The Marine Corps develops a plan before an invasion. The Navy SEALs strategize how to conduct a special operation before taking action. Is it any less important for you to detail your plan of daily engagement? We have one life and how we allocate our time is critical.
What is the structure of your journal?
I have used three different formats over the years. The five-minute journal is a quick bulletized list of questions regarding planning, accomplishments, and gratitude, completed in the morning and evening. Julia Cameron popularized the morning pages in her enduring work, The Artist Way. These pages are three stream-of-conscious pages written in longhand that free up the creative mind. My spiritual journal documents what scriptures I read and the learning, insights, and impressions I encounter as a result of reading and meditating.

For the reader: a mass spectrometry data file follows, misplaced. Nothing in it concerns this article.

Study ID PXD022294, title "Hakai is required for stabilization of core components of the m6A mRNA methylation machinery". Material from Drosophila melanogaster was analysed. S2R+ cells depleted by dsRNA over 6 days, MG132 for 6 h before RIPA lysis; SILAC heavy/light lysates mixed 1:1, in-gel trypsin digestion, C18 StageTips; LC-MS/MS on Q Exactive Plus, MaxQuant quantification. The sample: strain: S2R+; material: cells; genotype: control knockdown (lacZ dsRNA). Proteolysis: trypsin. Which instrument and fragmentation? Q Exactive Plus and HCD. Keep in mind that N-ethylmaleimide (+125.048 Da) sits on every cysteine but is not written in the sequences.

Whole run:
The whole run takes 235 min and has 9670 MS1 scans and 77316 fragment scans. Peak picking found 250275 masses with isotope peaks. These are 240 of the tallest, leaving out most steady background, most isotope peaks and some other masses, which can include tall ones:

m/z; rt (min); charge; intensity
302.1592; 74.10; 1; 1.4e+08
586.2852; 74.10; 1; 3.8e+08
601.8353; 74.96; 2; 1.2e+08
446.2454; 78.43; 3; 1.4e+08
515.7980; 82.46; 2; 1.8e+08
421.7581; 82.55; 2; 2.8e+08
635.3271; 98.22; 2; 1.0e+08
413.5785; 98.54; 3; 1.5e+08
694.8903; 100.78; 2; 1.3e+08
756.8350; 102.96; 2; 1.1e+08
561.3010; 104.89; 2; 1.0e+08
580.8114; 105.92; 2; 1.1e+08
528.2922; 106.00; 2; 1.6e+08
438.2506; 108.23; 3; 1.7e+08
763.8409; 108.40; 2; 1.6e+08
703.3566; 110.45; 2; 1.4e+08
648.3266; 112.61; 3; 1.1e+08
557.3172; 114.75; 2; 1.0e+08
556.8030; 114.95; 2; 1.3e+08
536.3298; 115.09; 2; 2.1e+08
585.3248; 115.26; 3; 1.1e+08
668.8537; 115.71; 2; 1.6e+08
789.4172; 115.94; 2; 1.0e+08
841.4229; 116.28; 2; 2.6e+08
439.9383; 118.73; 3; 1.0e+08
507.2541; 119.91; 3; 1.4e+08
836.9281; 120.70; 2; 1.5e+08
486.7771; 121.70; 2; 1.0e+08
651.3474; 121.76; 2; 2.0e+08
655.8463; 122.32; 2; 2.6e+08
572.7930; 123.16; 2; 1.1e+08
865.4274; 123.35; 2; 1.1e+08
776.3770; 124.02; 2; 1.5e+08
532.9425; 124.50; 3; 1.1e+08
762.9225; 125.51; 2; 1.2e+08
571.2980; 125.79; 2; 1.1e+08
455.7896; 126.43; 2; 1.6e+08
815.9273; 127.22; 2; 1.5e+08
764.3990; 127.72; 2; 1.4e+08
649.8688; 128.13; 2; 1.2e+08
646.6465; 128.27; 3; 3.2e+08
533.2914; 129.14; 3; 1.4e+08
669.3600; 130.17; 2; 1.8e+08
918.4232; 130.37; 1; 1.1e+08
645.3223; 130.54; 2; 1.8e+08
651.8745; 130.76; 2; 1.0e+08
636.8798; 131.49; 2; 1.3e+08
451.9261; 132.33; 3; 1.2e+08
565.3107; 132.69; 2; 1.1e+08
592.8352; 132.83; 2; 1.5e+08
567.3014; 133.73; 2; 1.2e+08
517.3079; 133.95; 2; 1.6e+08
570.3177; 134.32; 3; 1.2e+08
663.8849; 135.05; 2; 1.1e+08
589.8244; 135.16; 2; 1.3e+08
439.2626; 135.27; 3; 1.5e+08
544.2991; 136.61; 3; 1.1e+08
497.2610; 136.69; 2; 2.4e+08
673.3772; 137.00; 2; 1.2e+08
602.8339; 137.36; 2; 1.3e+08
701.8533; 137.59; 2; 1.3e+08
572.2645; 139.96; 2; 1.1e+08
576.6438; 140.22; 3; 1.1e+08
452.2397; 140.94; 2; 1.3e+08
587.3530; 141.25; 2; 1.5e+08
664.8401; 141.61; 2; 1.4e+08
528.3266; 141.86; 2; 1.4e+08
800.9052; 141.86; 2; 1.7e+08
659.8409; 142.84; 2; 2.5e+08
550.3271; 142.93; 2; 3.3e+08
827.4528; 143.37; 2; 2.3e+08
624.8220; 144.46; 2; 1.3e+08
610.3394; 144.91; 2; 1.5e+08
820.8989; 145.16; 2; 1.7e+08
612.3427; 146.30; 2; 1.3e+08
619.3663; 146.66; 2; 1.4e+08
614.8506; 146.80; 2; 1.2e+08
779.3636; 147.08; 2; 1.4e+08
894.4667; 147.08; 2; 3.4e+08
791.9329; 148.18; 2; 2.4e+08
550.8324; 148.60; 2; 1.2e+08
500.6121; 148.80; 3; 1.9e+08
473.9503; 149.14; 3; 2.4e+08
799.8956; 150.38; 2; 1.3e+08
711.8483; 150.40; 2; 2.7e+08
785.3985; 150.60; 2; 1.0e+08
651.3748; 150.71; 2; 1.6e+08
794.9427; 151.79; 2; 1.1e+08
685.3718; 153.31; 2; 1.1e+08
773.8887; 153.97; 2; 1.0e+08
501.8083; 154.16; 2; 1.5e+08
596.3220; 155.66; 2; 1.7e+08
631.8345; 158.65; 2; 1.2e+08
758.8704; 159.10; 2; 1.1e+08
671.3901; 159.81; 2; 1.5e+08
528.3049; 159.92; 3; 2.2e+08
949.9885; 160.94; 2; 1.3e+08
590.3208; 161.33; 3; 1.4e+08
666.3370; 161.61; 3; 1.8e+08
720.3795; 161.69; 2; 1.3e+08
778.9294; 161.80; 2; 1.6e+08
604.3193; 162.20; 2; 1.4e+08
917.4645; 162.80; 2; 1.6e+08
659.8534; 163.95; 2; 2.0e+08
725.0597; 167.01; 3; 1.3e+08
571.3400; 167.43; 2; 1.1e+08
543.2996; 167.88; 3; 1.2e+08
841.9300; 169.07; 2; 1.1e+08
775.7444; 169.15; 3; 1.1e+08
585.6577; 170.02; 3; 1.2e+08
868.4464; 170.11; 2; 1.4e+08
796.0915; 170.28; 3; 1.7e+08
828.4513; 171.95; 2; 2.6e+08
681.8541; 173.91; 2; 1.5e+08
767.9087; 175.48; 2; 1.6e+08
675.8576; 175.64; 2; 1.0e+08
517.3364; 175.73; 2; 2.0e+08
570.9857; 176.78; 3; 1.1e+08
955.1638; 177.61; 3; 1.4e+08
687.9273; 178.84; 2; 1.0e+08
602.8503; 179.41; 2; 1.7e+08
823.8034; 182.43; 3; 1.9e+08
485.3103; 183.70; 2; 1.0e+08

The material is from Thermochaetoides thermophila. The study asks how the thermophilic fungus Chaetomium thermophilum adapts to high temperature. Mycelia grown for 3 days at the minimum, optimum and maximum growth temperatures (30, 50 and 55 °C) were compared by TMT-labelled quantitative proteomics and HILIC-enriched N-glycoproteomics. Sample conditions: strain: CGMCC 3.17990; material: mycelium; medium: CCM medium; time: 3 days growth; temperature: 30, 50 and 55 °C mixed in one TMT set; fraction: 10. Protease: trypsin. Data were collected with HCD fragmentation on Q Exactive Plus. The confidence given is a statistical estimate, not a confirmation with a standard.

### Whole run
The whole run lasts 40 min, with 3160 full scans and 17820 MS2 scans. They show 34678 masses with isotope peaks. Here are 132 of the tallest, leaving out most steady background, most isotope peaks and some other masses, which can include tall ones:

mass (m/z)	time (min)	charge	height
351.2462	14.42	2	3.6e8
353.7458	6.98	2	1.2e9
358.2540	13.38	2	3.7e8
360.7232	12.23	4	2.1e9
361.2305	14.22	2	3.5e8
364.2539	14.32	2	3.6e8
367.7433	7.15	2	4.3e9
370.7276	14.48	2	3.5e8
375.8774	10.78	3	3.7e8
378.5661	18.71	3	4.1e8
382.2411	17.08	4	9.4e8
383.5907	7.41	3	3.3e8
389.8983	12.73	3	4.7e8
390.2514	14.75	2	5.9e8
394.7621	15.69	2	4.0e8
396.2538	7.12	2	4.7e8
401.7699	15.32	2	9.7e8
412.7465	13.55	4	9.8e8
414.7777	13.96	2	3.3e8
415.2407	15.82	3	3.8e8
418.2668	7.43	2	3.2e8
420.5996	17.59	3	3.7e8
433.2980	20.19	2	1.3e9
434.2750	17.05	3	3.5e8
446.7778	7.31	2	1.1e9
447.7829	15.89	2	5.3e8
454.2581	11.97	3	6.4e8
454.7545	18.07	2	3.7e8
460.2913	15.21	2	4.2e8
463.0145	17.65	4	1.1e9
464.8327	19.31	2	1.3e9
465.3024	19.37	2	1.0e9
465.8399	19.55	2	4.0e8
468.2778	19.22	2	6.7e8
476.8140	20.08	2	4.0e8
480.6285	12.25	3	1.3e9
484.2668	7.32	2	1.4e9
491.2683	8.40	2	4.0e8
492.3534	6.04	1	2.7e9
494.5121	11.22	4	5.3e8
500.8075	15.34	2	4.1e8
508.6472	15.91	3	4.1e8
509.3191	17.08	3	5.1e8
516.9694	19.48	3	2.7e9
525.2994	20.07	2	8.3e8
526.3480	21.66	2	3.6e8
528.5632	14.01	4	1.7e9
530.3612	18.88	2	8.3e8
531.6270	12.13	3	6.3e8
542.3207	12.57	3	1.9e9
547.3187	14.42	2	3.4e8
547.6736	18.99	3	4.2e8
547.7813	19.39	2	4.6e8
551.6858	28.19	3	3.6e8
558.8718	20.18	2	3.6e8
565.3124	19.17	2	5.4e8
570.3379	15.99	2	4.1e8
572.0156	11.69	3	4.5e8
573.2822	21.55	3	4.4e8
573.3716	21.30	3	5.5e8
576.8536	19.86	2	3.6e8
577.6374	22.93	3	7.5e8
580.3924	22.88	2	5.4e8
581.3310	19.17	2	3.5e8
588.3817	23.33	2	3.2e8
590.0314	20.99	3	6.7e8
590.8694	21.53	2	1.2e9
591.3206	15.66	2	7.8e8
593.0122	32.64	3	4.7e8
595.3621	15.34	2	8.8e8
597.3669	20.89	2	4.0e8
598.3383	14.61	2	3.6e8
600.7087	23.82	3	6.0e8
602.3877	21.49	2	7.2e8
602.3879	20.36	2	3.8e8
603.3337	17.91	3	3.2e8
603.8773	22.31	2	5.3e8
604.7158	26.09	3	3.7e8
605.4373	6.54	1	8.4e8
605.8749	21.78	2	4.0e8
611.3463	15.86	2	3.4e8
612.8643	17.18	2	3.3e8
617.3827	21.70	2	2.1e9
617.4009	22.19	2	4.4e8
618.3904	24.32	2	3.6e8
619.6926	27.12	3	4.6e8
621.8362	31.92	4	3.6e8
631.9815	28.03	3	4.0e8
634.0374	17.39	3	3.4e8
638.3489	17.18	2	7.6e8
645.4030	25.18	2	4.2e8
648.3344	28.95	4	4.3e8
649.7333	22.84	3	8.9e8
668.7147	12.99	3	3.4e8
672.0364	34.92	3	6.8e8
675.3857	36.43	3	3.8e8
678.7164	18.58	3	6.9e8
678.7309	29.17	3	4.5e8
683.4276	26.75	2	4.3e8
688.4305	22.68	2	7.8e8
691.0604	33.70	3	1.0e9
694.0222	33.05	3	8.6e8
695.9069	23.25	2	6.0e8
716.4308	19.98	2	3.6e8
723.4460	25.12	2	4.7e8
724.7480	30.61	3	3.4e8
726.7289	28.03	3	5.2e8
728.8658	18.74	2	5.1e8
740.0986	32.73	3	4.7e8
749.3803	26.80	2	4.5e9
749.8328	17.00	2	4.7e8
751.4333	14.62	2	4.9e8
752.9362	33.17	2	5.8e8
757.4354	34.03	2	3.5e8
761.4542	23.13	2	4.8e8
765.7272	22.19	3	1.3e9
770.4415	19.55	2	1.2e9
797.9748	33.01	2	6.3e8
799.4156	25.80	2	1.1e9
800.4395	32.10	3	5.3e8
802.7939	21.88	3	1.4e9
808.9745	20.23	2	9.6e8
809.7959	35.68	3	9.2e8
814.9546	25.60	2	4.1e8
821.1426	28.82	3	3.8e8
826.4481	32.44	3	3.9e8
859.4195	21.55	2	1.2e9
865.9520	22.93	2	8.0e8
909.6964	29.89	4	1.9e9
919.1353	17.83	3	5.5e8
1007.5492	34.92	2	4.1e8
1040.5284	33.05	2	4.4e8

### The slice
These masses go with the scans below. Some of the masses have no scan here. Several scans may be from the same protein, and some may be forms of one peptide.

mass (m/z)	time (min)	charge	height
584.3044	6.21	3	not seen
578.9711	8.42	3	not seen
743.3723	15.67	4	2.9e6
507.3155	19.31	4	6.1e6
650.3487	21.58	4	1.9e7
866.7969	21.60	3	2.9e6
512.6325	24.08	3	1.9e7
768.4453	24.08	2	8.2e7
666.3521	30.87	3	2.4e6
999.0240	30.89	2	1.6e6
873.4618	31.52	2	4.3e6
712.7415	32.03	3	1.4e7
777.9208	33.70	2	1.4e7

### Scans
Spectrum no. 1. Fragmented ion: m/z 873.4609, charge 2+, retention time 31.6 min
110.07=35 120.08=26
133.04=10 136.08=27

If committed to keeping a journal, the only bad journal is the one left blank.
What systems have you used and what were the benefits of each? Why did you change techniques?
What is your journal review cycle?
At year's end, I reexamine the five-minute and spiritual journals as a recap for the year. I am new to the morning pages, but they are not intended for evaluation. This ban preserves the integrity of this journal as a safe space for the mind to release and not be held accountable as a reference document.
Who else do you intend to read your journals?
Once I gave up the illusion, my journaling would be of interest to others; they became useful tools to me. There are no codes or secret passwords that will open a wormhole to save the world.
Do you allow others to read your writings? What is your expectation for the journals after you are gone?
What other journaling tactics come to mind? What questions have more strings to pull and could be expanded? What questions were missed?